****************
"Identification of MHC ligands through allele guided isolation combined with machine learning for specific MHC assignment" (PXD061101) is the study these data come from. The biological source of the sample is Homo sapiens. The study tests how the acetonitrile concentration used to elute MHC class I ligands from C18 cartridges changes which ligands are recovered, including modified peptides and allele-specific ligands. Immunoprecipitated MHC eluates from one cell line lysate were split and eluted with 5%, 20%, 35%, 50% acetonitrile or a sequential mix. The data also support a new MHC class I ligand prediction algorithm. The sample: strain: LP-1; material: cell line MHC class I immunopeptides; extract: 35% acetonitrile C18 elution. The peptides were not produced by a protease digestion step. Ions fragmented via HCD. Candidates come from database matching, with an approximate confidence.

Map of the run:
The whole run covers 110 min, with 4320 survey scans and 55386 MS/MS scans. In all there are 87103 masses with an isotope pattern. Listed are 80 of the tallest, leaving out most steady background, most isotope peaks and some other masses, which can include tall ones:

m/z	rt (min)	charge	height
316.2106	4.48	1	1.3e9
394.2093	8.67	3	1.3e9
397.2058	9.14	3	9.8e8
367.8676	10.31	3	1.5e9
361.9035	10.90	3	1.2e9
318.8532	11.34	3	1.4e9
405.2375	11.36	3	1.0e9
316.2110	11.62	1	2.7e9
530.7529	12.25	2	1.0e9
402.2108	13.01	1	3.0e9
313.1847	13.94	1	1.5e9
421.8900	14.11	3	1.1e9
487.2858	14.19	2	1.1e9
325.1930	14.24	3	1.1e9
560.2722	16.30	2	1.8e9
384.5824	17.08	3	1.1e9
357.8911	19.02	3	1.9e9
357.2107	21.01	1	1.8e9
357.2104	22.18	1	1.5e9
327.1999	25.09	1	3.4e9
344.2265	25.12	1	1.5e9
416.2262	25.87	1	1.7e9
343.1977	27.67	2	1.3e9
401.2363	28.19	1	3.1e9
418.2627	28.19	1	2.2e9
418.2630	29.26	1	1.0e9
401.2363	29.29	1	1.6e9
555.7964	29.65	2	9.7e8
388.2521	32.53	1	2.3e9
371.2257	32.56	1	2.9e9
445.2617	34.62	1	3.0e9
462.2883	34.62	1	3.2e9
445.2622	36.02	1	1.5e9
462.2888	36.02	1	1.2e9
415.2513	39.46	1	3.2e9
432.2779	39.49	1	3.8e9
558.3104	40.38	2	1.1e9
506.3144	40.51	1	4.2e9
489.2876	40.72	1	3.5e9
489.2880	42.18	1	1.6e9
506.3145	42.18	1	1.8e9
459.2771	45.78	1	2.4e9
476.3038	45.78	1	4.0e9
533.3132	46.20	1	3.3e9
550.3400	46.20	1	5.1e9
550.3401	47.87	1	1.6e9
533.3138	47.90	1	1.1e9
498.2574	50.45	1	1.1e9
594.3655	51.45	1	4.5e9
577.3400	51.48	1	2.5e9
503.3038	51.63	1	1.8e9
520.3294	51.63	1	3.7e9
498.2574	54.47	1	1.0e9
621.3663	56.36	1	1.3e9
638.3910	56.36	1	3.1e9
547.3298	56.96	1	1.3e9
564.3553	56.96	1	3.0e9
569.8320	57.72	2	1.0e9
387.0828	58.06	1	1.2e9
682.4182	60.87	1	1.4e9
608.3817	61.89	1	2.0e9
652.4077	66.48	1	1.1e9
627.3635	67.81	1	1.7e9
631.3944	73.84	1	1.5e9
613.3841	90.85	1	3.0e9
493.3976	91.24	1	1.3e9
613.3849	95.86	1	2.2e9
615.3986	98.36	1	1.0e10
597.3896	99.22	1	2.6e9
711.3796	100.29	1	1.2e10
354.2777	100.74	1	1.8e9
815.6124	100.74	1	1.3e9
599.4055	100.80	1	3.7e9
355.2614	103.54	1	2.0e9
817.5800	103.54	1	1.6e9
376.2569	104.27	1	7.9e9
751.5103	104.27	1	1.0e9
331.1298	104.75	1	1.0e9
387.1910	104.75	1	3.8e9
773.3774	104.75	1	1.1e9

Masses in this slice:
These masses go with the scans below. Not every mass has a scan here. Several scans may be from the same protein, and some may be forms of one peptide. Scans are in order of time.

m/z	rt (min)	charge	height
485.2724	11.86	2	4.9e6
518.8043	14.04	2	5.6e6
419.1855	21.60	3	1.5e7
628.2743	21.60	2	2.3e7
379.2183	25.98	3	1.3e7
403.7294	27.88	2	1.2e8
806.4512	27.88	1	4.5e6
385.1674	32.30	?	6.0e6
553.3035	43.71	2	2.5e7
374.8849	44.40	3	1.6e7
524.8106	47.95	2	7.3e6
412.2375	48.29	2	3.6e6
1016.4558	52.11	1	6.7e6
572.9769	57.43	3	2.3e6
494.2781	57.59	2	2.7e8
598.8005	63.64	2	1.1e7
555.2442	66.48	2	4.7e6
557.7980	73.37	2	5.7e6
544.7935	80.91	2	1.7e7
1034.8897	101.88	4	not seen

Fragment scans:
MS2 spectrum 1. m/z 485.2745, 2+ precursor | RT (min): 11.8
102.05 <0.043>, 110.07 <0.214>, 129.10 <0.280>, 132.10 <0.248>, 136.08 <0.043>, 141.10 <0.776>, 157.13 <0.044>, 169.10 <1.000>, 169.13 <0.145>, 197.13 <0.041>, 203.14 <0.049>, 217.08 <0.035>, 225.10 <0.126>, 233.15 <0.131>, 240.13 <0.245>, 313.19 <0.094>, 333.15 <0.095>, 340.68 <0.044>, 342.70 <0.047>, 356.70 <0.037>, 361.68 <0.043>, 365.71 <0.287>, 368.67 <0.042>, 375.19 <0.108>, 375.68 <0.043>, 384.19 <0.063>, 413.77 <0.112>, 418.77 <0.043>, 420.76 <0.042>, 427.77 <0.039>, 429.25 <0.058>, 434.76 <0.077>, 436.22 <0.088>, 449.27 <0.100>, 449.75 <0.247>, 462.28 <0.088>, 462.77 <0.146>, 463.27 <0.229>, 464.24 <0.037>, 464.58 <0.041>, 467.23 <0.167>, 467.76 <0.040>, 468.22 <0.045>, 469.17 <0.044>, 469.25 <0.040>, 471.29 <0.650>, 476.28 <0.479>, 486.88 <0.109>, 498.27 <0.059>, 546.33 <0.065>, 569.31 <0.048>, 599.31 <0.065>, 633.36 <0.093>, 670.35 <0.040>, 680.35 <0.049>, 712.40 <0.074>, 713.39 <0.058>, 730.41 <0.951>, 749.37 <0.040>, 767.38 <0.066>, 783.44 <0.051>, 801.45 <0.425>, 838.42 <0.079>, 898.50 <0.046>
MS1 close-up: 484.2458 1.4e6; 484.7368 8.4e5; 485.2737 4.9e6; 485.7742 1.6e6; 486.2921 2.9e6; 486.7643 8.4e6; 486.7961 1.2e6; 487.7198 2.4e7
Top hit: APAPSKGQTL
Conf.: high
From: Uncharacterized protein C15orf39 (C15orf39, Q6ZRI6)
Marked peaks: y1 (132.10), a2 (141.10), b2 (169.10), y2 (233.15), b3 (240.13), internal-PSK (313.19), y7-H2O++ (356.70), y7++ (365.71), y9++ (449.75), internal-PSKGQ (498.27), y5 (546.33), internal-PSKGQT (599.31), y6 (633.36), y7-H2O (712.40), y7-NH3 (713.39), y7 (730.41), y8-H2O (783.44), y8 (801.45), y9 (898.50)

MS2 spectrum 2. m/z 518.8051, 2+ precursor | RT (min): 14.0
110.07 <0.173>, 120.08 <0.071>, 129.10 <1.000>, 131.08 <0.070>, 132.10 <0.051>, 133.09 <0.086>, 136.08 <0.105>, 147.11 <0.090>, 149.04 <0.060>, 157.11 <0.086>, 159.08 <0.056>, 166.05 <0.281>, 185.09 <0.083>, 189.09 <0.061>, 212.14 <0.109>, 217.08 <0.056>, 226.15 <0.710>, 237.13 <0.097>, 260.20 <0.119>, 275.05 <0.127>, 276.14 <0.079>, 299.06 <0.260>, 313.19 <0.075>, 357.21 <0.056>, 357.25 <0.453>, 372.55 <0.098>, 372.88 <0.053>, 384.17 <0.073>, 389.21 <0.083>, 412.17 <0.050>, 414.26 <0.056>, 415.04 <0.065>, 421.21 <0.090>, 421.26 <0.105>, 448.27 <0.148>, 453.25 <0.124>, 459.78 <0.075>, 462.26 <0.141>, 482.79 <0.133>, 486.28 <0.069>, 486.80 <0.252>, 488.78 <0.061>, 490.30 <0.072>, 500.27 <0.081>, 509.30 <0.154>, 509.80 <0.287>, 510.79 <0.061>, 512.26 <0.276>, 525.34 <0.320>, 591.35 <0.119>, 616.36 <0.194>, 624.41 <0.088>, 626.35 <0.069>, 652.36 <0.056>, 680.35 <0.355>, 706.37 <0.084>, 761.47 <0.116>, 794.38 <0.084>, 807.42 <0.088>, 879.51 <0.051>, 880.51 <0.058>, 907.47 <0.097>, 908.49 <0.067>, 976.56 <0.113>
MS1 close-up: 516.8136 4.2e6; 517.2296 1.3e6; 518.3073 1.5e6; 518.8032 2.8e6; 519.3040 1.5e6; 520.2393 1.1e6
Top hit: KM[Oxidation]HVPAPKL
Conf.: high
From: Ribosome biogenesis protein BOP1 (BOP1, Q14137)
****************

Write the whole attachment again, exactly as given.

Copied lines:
"Identification of MHC ligands through allele guided isolation combined with machine learning for specific MHC assignment" (PXD061101) is the study these data come from. The biological source of the sample is Homo sapiens. The study tests how the acetonitrile concentration used to elute MHC class I ligands from C18 cartridges changes which ligands are recovered, including modified peptides and allele-specific ligands. Immunoprecipitated MHC eluates from one cell line lysate were split and eluted with 5%, 20%, 35%, 50% acetonitrile or a sequential mix. The data also support a new MHC class I ligand prediction algorithm. The sample: strain: LP-1; material: cell line MHC class I immunopeptides; extract: 35% acetonitrile C18 elution. The peptides were not produced by a protease digestion step. Ions fragmented via HCD. Candidates come from database matching, with an approximate confidence.

Map of the run:
The whole run covers 110 min, with 4320 survey scans and 55386 MS/MS scans. In all there are 87103 masses with an isotope pattern. Listed are 80 of the tallest, leaving out most steady background, most isotope peaks and some other masses, which can include tall ones:

m/z	rt (min)	charge	height
316.2106	4.48	1	1.3e9
394.2093	8.67	3	1.3e9
397.2058	9.14	3	9.8e8
367.8676	10.31	3	1.5e9
361.9035	10.90	3	1.2e9
318.8532	11.34	3	1.4e9
405.2375	11.36	3	1.0e9
316.2110	11.62	1	2.7e9
530.7529	12.25	2	1.0e9
402.2108	13.01	1	3.0e9
313.1847	13.94	1	1.5e9
421.8900	14.11	3	1.1e9
487.2858	14.19	2	1.1e9
325.1930	14.24	3	1.1e9
560.2722	16.30	2	1.8e9
384.5824	17.08	3	1.1e9
357.8911	19.02	3	1.9e9
357.2107	21.01	1	1.8e9
357.2104	22.18	1	1.5e9
327.1999	25.09	1	3.4e9
344.2265	25.12	1	1.5e9
416.2262	25.87	1	1.7e9
343.1977	27.67	2	1.3e9
401.2363	28.19	1	3.1e9
418.2627	28.19	1	2.2e9
418.2630	29.26	1	1.0e9
401.2363	29.29	1	1.6e9
555.7964	29.65	2	9.7e8
388.2521	32.53	1	2.3e9
371.2257	32.56	1	2.9e9
445.2617	34.62	1	3.0e9
462.2883	34.62	1	3.2e9
445.2622	36.02	1	1.5e9
462.2888	36.02	1	1.2e9
415.2513	39.46	1	3.2e9
432.2779	39.49	1	3.8e9
558.3104	40.38	2	1.1e9
506.3144	40.51	1	4.2e9
489.2876	40.72	1	3.5e9
489.2880	42.18	1	1.6e9
506.3145	42.18	1	1.8e9
459.2771	45.78	1	2.4e9
476.3038	45.78	1	4.0e9
533.3132	46.20	1	3.3e9
550.3400	46.20	1	5.1e9
550.3401	47.87	1	1.6e9
533.3138	47.90	1	1.1e9
498.2574	50.45	1	1.1e9
594.3655	51.45	1	4.5e9
577.3400	51.48	1	2.5e9
503.3038	51.63	1	1.8e9
520.3294	51.63	1	3.7e9
498.2574	54.47	1	1.0e9
621.3663	56.36	1	1.3e9
638.3910	56.36	1	3.1e9
547.3298	56.96	1	1.3e9
564.3553	56.96	1	3.0e9
569.8320	57.72	2	1.0e9
387.0828	58.06	1	1.2e9
682.4182	60.87	1	1.4e9
608.3817	61.89	1	2.0e9
652.4077	66.48	1	1.1e9
627.3635	67.81	1	1.7e9
631.3944	73.84	1	1.5e9
613.3841	90.85	1	3.0e9
493.3976	91.24	1	1.3e9
613.3849	95.86	1	2.2e9
615.3986	98.36	1	1.0e10
597.3896	99.22	1	2.6e9
711.3796	100.29	1	1.2e10
354.2777	100.74	1	1.8e9
815.6124	100.74	1	1.3e9
599.4055	100.80	1	3.7e9
355.2614	103.54	1	2.0e9
817.5800	103.54	1	1.6e9
376.2569	104.27	1	7.9e9
751.5103	104.27	1	1.0e9
331.1298	104.75	1	1.0e9
387.1910	104.75	1	3.8e9
773.3774	104.75	1	1.1e9

Masses in this slice:
These masses go with the scans below. Not every mass has a scan here. Several scans may be from the same protein, and some may be forms of one peptide. Scans are in order of time.

m/z	rt (min)	charge	height
485.2724	11.86	2	4.9e6
518.8043	14.04	2	5.6e6
419.1855	21.60	3	1.5e7
628.2743	21.60	2	2.3e7
379.2183	25.98	3	1.3e7
403.7294	27.88	2	1.2e8
806.4512	27.88	1	4.5e6
385.1674	32.30	?	6.0e6
553.3035	43.71	2	2.5e7
374.8849	44.40	3	1.6e7
524.8106	47.95	2	7.3e6
412.2375	48.29	2	3.6e6
1016.4558	52.11	1	6.7e6
572.9769	57.43	3	2.3e6
494.2781	57.59	2	2.7e8
598.8005	63.64	2	1.1e7
555.2442	66.48	2	4.7e6
557.7980	73.37	2	5.7e6
544.7935	80.91	2	1.7e7
1034.8897	101.88	4	not seen

Fragment scans:
MS2 spectrum 1. m/z 485.2745, 2+ precursor | RT (min): 11.8
102.05 <0.043>, 110.07 <0.214>, 129.10 <0.280>, 132.10 <0.248>, 136.08 <0.043>, 141.10 <0.776>, 157.13 <0.044>, 169.10 <1.000>, 169.13 <0.145>, 197.13 <0.041>, 203.14 <0.049>, 217.08 <0.035>, 225.10 <0.126>, 233.15 <0.131>, 240.13 <0.245>, 313.19 <0.094>, 333.15 <0.095>, 340.68 <0.044>, 342.70 <0.047>, 356.70 <0.037>, 361.68 <0.043>, 365.71 <0.287>, 368.67 <0.042>, 375.19 <0.108>, 375.68 <0.043>, 384.19 <0.063>, 413.77 <0.112>, 418.77 <0.043>, 420.76 <0.042>, 427.77 <0.039>, 429.25 <0.058>, 434.76 <0.077>, 436.22 <0.088>, 449.27 <0.100>, 449.75 <0.247>, 462.28 <0.088>, 462.77 <0.146>, 463.27 <0.229>, 464.24 <0.037>, 464.58 <0.041>, 467.23 <0.167>, 467.76 <0.040>, 468.22 <0.045>, 469.17 <0.044>, 469.25 <0.040>, 471.29 <0.650>, 476.28 <0.479>, 486.88 <0.109>, 498.27 <0.059>, 546.33 <0.065>, 569.31 <0.048>, 599.31 <0.065>, 633.36 <0.093>, 670.35 <0.040>, 680.35 <0.049>, 712.40 <0.074>, 713.39 <0.058>, 730.41 <0.951>, 749.37 <0.040>, 767.38 <0.066>, 783.44 <0.051>, 801.45 <0.425>, 838.42 <0.079>, 898.50 <0.046>
MS1 close-up: 484.2458 1.4e6; 484.7368 8.4e5; 485.2737 4.9e6; 485.7742 1.6e6; 486.2921 2.9e6; 486.7643 8.4e6; 486.7961 1.2e6; 487.7198 2.4e7
Top hit: APAPSKGQTL
Conf.: high
From: Uncharacterized protein C15orf39 (C15orf39, Q6ZRI6)
Marked peaks: y1 (132.10), a2 (141.10), b2 (169.10), y2 (233.15), b3 (240.13), internal-PSK (313.19), y7-H2O++ (356.70), y7++ (365.71), y9++ (449.75), internal-PSKGQ (498.27), y5 (546.33), internal-PSKGQT (599.31), y6 (633.36), y7-H2O (712.40), y7-NH3 (713.39), y7 (730.41), y8-H2O (783.44), y8 (801.45), y9 (898.50)

MS2 spectrum 2. m/z 518.8051, 2+ precursor | RT (min): 14.0
110.07 <0.173>, 120.08 <0.071>, 129.10 <1.000>, 131.08 <0.070>, 132.10 <0.051>, 133.09 <0.086>, 136.08 <0.105>, 147.11 <0.090>, 149.04 <0.060>, 157.11 <0.086>, 159.08 <0.056>, 166.05 <0.281>, 185.09 <0.083>, 189.09 <0.061>, 212.14 <0.109>, 217.08 <0.056>, 226.15 <0.710>, 237.13 <0.097>, 260.20 <0.119>, 275.05 <0.127>, 276.14 <0.079>, 299.06 <0.260>, 313.19 <0.075>, 357.21 <0.056>, 357.25 <0.453>, 372.55 <0.098>, 372.88 <0.053>, 384.17 <0.073>, 389.21 <0.083>, 412.17 <0.050>, 414.26 <0.056>, 415.04 <0.065>, 421.21 <0.090>, 421.26 <0.105>, 448.27 <0.148>, 453.25 <0.124>, 459.78 <0.075>, 462.26 <0.141>, 482.79 <0.133>, 486.28 <0.069>, 486.80 <0.252>, 488.78 <0.061>, 490.30 <0.072>, 500.27 <0.081>, 509.30 <0.154>, 509.80 <0.287>, 510.79 <0.061>, 512.26 <0.276>, 525.34 <0.320>, 591.35 <0.119>, 616.36 <0.194>, 624.41 <0.088>, 626.35 <0.069>, 652.36 <0.056>, 680.35 <0.355>, 706.37 <0.084>, 761.47 <0.116>, 794.38 <0.084>, 807.42 <0.088>, 879.51 <0.051>, 880.51 <0.058>, 907.47 <0.097>, 908.49 <0.067>, 976.56 <0.113>
MS1 close-up: 516.8136 4.2e6; 517.2296 1.3e6; 518.3073 1.5e6; 518.8032 2.8e6; 519.3040 1.5e6; 520.2393 1.1e6
Top hit: KM[Oxidation]HVPAPKL
Conf.: high
From: Ribosome biogenesis protein BOP1 (BOP1, Q14137)